The importance of outstanding shares stems from their ability to give information about a company’s financial situation and potential. Investors and analysts use outstanding shares as important statistics to evaluate a company’s performance and value. Ratios, such as earnings per share (EPS), the price-to-earnings ratio (P/E), and earnings before interest, taxes, depreciation, and amortization (EBITDA), assist investors in evaluating a company’s profitability, growth potential, and market value.
The ownership of outstanding shares spreads among several shareholders, with no single shareholder controlling the company. However, some shareholders own a considerable portion of the outstanding shares and hence have more control over the company’s decisions and outcomes.
The number of outstanding shares impacts a company’s ability to generate capital through future stock issuances, as well as its liquidity and ability to buy back shares.
Understanding how outstanding shares work is critical for investors to make informed stock purchase or sale choices and for companies to regulate their capital structure and attract investment.
To calculate the outstanding shares, you use the following formula.
Outstanding Shares = Total Shares Issued – Treasury Shares
Total shares issued refers to the total number of shares issued by the company. The company repurchases shares of its stock and holds them in its treasury as treasury shares. We can calculate the number of outstanding shares held by shareholders by subtracting the treasury shares from the total number of shares issued.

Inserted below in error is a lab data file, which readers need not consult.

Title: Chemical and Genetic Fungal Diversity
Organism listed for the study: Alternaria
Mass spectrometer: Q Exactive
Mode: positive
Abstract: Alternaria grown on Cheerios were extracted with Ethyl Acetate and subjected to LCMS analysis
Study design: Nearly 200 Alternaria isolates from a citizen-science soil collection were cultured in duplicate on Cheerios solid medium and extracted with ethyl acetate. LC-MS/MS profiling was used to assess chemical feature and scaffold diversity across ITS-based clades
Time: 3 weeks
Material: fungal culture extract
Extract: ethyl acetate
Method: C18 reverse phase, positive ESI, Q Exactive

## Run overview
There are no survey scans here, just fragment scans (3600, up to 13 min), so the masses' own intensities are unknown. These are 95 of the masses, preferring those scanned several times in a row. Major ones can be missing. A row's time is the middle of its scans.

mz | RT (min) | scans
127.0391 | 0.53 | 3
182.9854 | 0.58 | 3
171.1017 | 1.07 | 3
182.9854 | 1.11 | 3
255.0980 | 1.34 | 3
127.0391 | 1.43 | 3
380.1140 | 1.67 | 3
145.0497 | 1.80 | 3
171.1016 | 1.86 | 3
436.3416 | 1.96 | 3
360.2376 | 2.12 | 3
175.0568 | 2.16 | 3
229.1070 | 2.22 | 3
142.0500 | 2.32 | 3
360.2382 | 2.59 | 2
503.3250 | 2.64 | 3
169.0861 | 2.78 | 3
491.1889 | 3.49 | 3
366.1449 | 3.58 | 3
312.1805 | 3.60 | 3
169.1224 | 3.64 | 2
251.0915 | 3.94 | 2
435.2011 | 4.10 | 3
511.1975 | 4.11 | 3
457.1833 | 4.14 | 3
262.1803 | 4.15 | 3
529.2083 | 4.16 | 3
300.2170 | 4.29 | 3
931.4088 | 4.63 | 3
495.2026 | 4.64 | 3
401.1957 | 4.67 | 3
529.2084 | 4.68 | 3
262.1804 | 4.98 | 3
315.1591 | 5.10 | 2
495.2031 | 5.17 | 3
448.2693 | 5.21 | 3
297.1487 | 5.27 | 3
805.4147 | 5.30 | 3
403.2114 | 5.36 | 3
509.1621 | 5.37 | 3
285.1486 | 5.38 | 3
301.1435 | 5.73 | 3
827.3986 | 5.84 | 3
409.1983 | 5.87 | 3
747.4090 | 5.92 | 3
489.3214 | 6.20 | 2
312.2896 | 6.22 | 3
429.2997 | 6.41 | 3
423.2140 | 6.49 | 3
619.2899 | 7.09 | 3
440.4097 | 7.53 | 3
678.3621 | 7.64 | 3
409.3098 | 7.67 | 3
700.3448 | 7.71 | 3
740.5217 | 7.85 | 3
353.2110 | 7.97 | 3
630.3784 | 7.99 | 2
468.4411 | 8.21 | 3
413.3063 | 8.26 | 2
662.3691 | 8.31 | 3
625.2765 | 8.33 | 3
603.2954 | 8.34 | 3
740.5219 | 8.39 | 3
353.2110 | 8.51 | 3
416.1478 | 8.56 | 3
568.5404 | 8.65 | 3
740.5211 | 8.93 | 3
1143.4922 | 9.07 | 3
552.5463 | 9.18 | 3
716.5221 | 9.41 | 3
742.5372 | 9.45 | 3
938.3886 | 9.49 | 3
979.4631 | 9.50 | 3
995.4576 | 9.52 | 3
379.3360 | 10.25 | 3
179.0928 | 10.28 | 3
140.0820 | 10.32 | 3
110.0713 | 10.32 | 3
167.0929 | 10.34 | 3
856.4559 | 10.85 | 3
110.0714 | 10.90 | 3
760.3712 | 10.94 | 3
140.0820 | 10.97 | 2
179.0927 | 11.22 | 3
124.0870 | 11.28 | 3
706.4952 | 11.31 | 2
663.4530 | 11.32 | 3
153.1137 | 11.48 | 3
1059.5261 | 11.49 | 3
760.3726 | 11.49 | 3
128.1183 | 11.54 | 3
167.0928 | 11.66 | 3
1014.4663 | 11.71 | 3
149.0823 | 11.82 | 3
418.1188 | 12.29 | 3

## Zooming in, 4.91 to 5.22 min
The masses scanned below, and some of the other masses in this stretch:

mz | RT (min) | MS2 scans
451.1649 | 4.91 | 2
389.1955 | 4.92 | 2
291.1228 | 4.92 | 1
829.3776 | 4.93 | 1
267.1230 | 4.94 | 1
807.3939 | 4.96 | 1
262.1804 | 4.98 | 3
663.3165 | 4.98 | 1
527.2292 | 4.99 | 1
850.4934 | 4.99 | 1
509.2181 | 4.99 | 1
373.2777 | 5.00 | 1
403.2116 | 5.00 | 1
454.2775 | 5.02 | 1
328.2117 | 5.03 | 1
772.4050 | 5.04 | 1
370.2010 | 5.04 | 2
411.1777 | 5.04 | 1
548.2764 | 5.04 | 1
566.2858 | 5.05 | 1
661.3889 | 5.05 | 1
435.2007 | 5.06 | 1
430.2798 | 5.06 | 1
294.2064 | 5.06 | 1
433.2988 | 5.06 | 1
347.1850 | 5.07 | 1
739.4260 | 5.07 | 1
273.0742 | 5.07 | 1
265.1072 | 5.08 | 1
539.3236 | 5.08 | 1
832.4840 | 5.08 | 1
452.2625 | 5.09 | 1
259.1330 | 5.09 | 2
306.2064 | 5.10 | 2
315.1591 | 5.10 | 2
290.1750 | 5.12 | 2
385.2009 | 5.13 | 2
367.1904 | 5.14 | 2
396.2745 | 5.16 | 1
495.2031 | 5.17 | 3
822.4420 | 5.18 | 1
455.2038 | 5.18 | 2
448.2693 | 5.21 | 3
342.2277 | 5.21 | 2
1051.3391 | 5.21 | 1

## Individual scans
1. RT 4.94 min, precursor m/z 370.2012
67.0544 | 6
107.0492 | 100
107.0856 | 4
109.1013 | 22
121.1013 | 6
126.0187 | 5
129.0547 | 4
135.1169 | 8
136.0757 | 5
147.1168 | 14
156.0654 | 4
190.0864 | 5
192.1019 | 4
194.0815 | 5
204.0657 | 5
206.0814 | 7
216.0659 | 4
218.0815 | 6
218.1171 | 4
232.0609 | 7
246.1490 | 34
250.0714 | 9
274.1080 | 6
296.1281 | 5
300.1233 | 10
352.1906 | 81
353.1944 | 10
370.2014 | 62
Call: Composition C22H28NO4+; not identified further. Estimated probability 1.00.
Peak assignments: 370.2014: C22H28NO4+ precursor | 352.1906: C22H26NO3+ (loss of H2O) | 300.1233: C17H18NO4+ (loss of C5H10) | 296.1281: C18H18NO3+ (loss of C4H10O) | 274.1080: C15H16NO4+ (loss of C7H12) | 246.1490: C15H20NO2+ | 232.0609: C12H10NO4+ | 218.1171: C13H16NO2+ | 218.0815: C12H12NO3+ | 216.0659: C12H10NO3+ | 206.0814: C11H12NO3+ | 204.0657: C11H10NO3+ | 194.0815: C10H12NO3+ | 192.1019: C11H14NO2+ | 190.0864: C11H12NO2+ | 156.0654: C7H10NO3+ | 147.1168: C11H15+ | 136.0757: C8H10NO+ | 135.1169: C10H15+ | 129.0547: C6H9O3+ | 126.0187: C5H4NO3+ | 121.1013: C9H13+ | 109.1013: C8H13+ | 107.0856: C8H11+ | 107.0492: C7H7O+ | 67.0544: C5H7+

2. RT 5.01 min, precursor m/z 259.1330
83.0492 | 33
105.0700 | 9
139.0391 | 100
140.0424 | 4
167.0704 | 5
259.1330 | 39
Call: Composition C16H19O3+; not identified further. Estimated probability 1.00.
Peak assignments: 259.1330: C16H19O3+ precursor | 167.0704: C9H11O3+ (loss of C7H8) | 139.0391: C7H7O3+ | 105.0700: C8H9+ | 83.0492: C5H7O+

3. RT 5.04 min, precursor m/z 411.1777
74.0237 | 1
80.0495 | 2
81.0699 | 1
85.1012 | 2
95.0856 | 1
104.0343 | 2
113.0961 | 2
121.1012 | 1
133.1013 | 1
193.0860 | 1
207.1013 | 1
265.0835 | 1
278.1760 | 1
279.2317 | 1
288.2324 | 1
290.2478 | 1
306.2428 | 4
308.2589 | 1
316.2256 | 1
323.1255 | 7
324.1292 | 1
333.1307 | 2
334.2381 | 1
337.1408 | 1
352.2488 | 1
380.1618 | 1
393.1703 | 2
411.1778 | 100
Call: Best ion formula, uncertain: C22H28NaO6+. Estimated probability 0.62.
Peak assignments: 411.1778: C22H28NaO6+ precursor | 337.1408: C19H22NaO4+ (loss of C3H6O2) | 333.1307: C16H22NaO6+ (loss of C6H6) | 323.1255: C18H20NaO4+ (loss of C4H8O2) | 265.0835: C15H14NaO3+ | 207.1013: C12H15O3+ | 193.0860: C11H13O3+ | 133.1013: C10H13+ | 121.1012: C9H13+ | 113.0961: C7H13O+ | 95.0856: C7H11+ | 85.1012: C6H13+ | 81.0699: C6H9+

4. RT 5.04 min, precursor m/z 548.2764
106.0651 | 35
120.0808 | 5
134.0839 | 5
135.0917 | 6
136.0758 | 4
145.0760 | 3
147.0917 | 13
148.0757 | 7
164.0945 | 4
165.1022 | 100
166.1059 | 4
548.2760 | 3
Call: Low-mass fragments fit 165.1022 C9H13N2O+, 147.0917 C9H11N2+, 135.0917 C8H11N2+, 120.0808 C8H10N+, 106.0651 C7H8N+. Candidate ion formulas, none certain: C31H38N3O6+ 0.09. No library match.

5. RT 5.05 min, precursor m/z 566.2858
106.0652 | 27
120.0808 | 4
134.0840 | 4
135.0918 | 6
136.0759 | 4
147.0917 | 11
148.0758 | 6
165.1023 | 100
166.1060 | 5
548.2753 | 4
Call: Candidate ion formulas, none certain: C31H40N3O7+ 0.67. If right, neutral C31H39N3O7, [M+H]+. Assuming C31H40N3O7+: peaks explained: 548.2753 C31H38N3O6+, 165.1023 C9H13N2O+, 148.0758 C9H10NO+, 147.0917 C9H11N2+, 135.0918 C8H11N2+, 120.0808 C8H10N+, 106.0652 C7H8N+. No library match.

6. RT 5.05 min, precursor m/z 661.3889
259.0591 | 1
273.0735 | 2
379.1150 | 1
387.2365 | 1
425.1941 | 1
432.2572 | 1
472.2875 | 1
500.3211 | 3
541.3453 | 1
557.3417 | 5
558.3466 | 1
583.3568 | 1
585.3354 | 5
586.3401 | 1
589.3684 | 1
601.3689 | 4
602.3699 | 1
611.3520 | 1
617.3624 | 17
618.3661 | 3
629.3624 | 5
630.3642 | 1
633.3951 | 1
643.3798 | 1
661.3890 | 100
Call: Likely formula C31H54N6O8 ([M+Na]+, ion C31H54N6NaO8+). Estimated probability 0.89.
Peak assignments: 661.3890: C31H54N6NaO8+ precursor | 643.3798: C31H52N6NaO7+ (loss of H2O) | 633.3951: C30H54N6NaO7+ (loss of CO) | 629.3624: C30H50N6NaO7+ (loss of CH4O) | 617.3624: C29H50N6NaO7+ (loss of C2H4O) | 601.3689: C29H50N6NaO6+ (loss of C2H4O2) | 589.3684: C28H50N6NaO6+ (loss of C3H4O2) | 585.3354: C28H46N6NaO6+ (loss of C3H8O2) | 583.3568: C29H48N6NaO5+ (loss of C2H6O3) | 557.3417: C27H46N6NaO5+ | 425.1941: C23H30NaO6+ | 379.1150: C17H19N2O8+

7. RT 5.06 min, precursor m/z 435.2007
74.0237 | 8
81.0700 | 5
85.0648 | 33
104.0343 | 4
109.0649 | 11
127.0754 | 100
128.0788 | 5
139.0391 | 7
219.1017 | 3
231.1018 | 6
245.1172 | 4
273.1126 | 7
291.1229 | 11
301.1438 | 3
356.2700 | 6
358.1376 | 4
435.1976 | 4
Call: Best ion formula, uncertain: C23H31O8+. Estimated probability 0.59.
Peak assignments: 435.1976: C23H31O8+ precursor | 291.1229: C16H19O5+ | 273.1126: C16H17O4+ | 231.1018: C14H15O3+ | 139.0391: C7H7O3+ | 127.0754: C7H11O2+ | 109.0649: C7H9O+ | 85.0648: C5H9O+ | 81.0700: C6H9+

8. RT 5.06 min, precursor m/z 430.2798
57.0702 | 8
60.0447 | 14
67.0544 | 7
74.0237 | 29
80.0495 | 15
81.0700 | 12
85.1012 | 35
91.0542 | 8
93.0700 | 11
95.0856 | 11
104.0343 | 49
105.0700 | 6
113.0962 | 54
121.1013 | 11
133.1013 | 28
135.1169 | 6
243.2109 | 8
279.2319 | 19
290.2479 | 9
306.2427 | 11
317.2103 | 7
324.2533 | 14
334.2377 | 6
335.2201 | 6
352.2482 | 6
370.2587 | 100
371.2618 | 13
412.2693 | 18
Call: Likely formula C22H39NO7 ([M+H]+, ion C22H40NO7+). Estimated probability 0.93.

You can calculate the outstanding shares using two numbers – the total number of shares issued by the company and treasury shares held by the company’s investors. After you have the total shares issued and treasury shares, you can use the formula to compute the number of outstanding shares.
Outstanding Shares = Total Shares Issued – Treasury Shares.
Let’s say that a company has authorized 10,000 shares of stock, and it has sold 8,000 of these shares to investors. The company also holds back 1,000 shares in its treasury.
Using the formula, we can calculate the outstanding shares as:
Outstanding Shares = Total Shares Issued – Treasury Shares
Outstanding Shares = 8,000 – 1,000
Outstanding Shares = 7,000
You can find the total number of outstanding shares of a company by checking the company’s financial statements, which are easily accessible on the company’s website. You have to look at the company’s financial statements to find the total number of shares issued, and then you have to subtract any shares held as treasury shares from the total number of shares issued to get the total number of outstanding shares.
A company can issue seven different types of shares, depending on its specific needs and aims. The seven types of shares are as follows.